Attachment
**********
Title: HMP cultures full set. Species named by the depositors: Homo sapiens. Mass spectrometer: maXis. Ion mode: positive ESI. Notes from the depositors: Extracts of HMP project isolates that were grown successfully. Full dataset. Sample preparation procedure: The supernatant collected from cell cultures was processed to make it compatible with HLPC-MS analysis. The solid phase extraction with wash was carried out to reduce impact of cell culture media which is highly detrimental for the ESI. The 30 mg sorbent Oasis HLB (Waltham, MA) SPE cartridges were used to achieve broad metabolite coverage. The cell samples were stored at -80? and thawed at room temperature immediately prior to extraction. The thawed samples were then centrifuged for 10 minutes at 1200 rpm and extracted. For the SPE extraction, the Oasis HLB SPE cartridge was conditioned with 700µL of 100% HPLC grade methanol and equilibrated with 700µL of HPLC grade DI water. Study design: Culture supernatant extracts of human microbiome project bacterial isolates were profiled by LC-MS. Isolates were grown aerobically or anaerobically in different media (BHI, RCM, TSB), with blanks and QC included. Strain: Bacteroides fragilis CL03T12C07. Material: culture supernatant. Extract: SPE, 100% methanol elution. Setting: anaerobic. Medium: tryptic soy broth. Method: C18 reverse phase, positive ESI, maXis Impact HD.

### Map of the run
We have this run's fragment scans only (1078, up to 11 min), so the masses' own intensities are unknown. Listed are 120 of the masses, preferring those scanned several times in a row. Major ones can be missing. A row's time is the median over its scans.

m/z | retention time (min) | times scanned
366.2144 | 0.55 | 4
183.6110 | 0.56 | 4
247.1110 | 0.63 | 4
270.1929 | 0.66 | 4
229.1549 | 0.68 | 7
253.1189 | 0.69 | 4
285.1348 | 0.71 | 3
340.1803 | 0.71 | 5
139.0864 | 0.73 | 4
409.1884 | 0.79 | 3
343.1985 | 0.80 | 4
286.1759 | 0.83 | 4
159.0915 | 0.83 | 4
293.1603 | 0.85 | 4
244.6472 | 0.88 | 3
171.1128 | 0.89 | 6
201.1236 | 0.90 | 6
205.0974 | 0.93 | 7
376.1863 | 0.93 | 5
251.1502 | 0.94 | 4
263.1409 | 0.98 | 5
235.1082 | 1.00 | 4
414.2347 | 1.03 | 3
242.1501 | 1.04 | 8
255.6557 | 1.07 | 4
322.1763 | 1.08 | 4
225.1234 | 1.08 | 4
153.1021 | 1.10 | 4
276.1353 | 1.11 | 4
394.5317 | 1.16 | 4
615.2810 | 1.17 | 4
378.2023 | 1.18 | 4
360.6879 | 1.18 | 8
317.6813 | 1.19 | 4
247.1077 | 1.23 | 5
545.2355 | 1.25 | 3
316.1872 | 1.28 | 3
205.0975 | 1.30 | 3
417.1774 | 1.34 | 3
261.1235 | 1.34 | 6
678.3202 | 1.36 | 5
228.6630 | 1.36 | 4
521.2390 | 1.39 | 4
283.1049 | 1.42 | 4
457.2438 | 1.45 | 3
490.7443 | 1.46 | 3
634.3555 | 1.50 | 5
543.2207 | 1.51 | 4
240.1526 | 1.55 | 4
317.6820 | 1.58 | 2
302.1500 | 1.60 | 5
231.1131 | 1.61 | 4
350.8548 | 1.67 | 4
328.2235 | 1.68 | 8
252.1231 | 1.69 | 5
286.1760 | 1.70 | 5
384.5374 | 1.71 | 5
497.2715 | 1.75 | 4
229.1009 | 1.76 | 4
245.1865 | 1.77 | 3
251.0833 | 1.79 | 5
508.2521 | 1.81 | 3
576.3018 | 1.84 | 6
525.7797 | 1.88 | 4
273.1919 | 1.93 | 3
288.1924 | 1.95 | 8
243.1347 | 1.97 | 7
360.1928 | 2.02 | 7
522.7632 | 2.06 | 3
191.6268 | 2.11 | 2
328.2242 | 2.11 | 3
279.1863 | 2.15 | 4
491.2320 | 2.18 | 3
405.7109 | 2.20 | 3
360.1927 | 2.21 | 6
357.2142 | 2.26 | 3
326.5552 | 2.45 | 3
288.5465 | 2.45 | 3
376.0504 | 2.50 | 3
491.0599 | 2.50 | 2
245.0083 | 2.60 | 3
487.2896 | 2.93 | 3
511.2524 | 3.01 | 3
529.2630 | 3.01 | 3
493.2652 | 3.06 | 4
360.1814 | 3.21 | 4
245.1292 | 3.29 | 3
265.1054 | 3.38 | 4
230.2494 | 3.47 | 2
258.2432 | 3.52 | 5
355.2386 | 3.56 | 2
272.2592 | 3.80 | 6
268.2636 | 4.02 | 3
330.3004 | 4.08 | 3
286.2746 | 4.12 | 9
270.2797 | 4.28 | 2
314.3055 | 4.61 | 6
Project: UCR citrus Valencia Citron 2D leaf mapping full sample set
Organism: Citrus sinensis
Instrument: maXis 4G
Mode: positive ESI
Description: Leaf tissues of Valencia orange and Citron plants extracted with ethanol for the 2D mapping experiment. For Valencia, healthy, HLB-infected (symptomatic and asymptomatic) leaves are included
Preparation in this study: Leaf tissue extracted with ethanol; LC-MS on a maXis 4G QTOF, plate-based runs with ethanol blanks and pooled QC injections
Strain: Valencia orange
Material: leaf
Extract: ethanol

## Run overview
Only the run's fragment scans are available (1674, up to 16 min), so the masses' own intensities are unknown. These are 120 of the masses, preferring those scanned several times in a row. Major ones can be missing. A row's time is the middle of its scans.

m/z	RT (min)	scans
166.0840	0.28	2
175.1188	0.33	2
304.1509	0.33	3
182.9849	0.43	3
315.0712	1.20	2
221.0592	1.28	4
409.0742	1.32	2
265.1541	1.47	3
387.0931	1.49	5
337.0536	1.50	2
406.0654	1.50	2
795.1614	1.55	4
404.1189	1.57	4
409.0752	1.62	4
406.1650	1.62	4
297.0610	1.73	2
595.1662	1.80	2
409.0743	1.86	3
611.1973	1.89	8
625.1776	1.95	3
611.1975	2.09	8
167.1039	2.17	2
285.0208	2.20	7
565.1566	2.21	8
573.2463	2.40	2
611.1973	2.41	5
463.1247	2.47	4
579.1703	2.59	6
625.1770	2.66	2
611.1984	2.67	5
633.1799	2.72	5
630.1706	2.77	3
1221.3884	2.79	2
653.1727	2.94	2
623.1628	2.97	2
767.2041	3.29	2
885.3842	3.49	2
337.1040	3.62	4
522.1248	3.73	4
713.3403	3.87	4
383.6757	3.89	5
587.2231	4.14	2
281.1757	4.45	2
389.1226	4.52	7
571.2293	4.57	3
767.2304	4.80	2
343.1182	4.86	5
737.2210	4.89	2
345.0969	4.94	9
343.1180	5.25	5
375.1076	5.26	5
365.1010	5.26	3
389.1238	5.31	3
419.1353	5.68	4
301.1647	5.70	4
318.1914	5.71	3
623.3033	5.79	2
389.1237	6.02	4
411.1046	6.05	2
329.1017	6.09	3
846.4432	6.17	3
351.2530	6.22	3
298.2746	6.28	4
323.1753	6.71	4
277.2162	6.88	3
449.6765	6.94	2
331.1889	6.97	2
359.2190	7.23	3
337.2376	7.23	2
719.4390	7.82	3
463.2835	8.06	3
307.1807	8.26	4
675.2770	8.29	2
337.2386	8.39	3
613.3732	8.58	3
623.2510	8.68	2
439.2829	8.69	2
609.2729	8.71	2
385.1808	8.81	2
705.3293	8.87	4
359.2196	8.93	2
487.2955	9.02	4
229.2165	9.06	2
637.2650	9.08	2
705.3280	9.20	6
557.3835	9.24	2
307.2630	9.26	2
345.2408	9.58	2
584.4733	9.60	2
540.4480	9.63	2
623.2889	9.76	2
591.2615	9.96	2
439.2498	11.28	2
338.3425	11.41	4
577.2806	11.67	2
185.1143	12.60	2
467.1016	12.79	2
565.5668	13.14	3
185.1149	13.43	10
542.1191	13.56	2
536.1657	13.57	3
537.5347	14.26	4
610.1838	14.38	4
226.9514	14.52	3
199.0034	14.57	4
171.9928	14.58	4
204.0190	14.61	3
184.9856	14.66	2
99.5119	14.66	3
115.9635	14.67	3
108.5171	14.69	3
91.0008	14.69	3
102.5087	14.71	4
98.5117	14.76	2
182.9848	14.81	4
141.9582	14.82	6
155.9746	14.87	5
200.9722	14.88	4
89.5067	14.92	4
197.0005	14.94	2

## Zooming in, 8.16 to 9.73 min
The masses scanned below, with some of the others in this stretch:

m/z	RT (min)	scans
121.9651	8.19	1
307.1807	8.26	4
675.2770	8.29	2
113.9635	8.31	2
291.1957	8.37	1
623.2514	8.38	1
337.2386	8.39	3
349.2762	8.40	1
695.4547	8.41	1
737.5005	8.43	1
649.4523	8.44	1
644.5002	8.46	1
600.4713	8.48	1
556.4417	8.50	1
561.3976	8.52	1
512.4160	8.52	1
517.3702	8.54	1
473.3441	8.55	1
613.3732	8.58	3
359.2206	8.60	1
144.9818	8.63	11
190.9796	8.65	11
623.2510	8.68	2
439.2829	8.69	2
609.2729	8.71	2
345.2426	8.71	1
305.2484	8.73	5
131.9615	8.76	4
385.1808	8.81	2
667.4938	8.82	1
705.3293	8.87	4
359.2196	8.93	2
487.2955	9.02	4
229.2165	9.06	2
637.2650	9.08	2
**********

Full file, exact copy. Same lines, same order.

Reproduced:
Title: HMP cultures full set. Species named by the depositors: Homo sapiens. Mass spectrometer: maXis. Ion mode: positive ESI. Notes from the depositors: Extracts of HMP project isolates that were grown successfully. Full dataset. Sample preparation procedure: The supernatant collected from cell cultures was processed to make it compatible with HLPC-MS analysis. The solid phase extraction with wash was carried out to reduce impact of cell culture media which is highly detrimental for the ESI. The 30 mg sorbent Oasis HLB (Waltham, MA) SPE cartridges were used to achieve broad metabolite coverage. The cell samples were stored at -80? and thawed at room temperature immediately prior to extraction. The thawed samples were then centrifuged for 10 minutes at 1200 rpm and extracted. For the SPE extraction, the Oasis HLB SPE cartridge was conditioned with 700µL of 100% HPLC grade methanol and equilibrated with 700µL of HPLC grade DI water. Study design: Culture supernatant extracts of human microbiome project bacterial isolates were profiled by LC-MS. Isolates were grown aerobically or anaerobically in different media (BHI, RCM, TSB), with blanks and QC included. Strain: Bacteroides fragilis CL03T12C07. Material: culture supernatant. Extract: SPE, 100% methanol elution. Setting: anaerobic. Medium: tryptic soy broth. Method: C18 reverse phase, positive ESI, maXis Impact HD.

### Map of the run
We have this run's fragment scans only (1078, up to 11 min), so the masses' own intensities are unknown. Listed are 120 of the masses, preferring those scanned several times in a row. Major ones can be missing. A row's time is the median over its scans.

m/z | retention time (min) | times scanned
366.2144 | 0.55 | 4
183.6110 | 0.56 | 4
247.1110 | 0.63 | 4
270.1929 | 0.66 | 4
229.1549 | 0.68 | 7
253.1189 | 0.69 | 4
285.1348 | 0.71 | 3
340.1803 | 0.71 | 5
139.0864 | 0.73 | 4
409.1884 | 0.79 | 3
343.1985 | 0.80 | 4
286.1759 | 0.83 | 4
159.0915 | 0.83 | 4
293.1603 | 0.85 | 4
244.6472 | 0.88 | 3
171.1128 | 0.89 | 6
201.1236 | 0.90 | 6
205.0974 | 0.93 | 7
376.1863 | 0.93 | 5
251.1502 | 0.94 | 4
263.1409 | 0.98 | 5
235.1082 | 1.00 | 4
414.2347 | 1.03 | 3
242.1501 | 1.04 | 8
255.6557 | 1.07 | 4
322.1763 | 1.08 | 4
225.1234 | 1.08 | 4
153.1021 | 1.10 | 4
276.1353 | 1.11 | 4
394.5317 | 1.16 | 4
615.2810 | 1.17 | 4
378.2023 | 1.18 | 4
360.6879 | 1.18 | 8
317.6813 | 1.19 | 4
247.1077 | 1.23 | 5
545.2355 | 1.25 | 3
316.1872 | 1.28 | 3
205.0975 | 1.30 | 3
417.1774 | 1.34 | 3
261.1235 | 1.34 | 6
678.3202 | 1.36 | 5
228.6630 | 1.36 | 4
521.2390 | 1.39 | 4
283.1049 | 1.42 | 4
457.2438 | 1.45 | 3
490.7443 | 1.46 | 3
634.3555 | 1.50 | 5
543.2207 | 1.51 | 4
240.1526 | 1.55 | 4
317.6820 | 1.58 | 2
302.1500 | 1.60 | 5
231.1131 | 1.61 | 4
350.8548 | 1.67 | 4
328.2235 | 1.68 | 8
252.1231 | 1.69 | 5
286.1760 | 1.70 | 5
384.5374 | 1.71 | 5
497.2715 | 1.75 | 4
229.1009 | 1.76 | 4
245.1865 | 1.77 | 3
251.0833 | 1.79 | 5
508.2521 | 1.81 | 3
576.3018 | 1.84 | 6
525.7797 | 1.88 | 4
273.1919 | 1.93 | 3
288.1924 | 1.95 | 8
243.1347 | 1.97 | 7
360.1928 | 2.02 | 7
522.7632 | 2.06 | 3
191.6268 | 2.11 | 2
328.2242 | 2.11 | 3
279.1863 | 2.15 | 4
491.2320 | 2.18 | 3
405.7109 | 2.20 | 3
360.1927 | 2.21 | 6
357.2142 | 2.26 | 3
326.5552 | 2.45 | 3
288.5465 | 2.45 | 3
376.0504 | 2.50 | 3
491.0599 | 2.50 | 2
245.0083 | 2.60 | 3
487.2896 | 2.93 | 3
511.2524 | 3.01 | 3
529.2630 | 3.01 | 3
493.2652 | 3.06 | 4
360.1814 | 3.21 | 4
245.1292 | 3.29 | 3
265.1054 | 3.38 | 4
230.2494 | 3.47 | 2
258.2432 | 3.52 | 5
355.2386 | 3.56 | 2
272.2592 | 3.80 | 6
268.2636 | 4.02 | 3
330.3004 | 4.08 | 3
286.2746 | 4.12 | 9
270.2797 | 4.28 | 2
314.3055 | 4.61 | 6
Project: UCR citrus Valencia Citron 2D leaf mapping full sample set
Organism: Citrus sinensis
Instrument: maXis 4G
Mode: positive ESI
Description: Leaf tissues of Valencia orange and Citron plants extracted with ethanol for the 2D mapping experiment. For Valencia, healthy, HLB-infected (symptomatic and asymptomatic) leaves are included
Preparation in this study: Leaf tissue extracted with ethanol; LC-MS on a maXis 4G QTOF, plate-based runs with ethanol blanks and pooled QC injections
Strain: Valencia orange
Material: leaf
Extract: ethanol

## Run overview
Only the run's fragment scans are available (1674, up to 16 min), so the masses' own intensities are unknown. These are 120 of the masses, preferring those scanned several times in a row. Major ones can be missing. A row's time is the middle of its scans.

m/z	RT (min)	scans
166.0840	0.28	2
175.1188	0.33	2
304.1509	0.33	3
182.9849	0.43	3
315.0712	1.20	2
221.0592	1.28	4
409.0742	1.32	2
265.1541	1.47	3
387.0931	1.49	5
337.0536	1.50	2
406.0654	1.50	2
795.1614	1.55	4
404.1189	1.57	4
409.0752	1.62	4
406.1650	1.62	4
297.0610	1.73	2
595.1662	1.80	2
409.0743	1.86	3
611.1973	1.89	8
625.1776	1.95	3
611.1975	2.09	8
167.1039	2.17	2
285.0208	2.20	7
565.1566	2.21	8
573.2463	2.40	2
611.1973	2.41	5
463.1247	2.47	4
579.1703	2.59	6
625.1770	2.66	2
611.1984	2.67	5
633.1799	2.72	5
630.1706	2.77	3
1221.3884	2.79	2
653.1727	2.94	2
623.1628	2.97	2
767.2041	3.29	2
885.3842	3.49	2
337.1040	3.62	4
522.1248	3.73	4
713.3403	3.87	4
383.6757	3.89	5
587.2231	4.14	2
281.1757	4.45	2
389.1226	4.52	7
571.2293	4.57	3
767.2304	4.80	2
343.1182	4.86	5
737.2210	4.89	2
345.0969	4.94	9
343.1180	5.25	5
375.1076	5.26	5
365.1010	5.26	3
389.1238	5.31	3
419.1353	5.68	4
301.1647	5.70	4
318.1914	5.71	3
623.3033	5.79	2
389.1237	6.02	4
411.1046	6.05	2
329.1017	6.09	3
846.4432	6.17	3
351.2530	6.22	3
298.2746	6.28	4
323.1753	6.71	4
277.2162	6.88	3
449.6765	6.94	2
331.1889	6.97	2
359.2190	7.23	3
337.2376	7.23	2
719.4390	7.82	3
463.2835	8.06	3
307.1807	8.26	4
675.2770	8.29	2
337.2386	8.39	3
613.3732	8.58	3
623.2510	8.68	2
439.2829	8.69	2
609.2729	8.71	2
385.1808	8.81	2
705.3293	8.87	4
359.2196	8.93	2
487.2955	9.02	4
229.2165	9.06	2
637.2650	9.08	2
705.3280	9.20	6
557.3835	9.24	2
307.2630	9.26	2
345.2408	9.58	2
584.4733	9.60	2
540.4480	9.63	2
623.2889	9.76	2
591.2615	9.96	2
439.2498	11.28	2
338.3425	11.41	4
577.2806	11.67	2
185.1143	12.60	2
467.1016	12.79	2
565.5668	13.14	3
185.1149	13.43	10
542.1191	13.56	2
536.1657	13.57	3
537.5347	14.26	4
610.1838	14.38	4
226.9514	14.52	3
199.0034	14.57	4
171.9928	14.58	4
204.0190	14.61	3
184.9856	14.66	2
99.5119	14.66	3
115.9635	14.67	3
108.5171	14.69	3
91.0008	14.69	3
102.5087	14.71	4
98.5117	14.76	2
182.9848	14.81	4
141.9582	14.82	6
155.9746	14.87	5
200.9722	14.88	4
89.5067	14.92	4
197.0005	14.94	2

## Zooming in, 8.16 to 9.73 min
The masses scanned below, with some of the others in this stretch:

m/z	RT (min)	scans
121.9651	8.19	1
307.1807	8.26	4
675.2770	8.29	2
113.9635	8.31	2
291.1957	8.37	1
623.2514	8.38	1
337.2386	8.39	3
349.2762	8.40	1
695.4547	8.41	1
737.5005	8.43	1
649.4523	8.44	1
644.5002	8.46	1
600.4713	8.48	1
556.4417	8.50	1
561.3976	8.52	1
512.4160	8.52	1
517.3702	8.54	1
473.3441	8.55	1
613.3732	8.58	3
359.2206	8.60	1
144.9818	8.63	11
190.9796	8.65	11
623.2510	8.68	2
439.2829	8.69	2
609.2729	8.71	2
345.2426	8.71	1
305.2484	8.73	5
131.9615	8.76	4
385.1808	8.81	2
667.4938	8.82	1
705.3293	8.87	4
359.2196	8.93	2
487.2955	9.02	4
229.2165	9.06	2
637.2650	9.08	2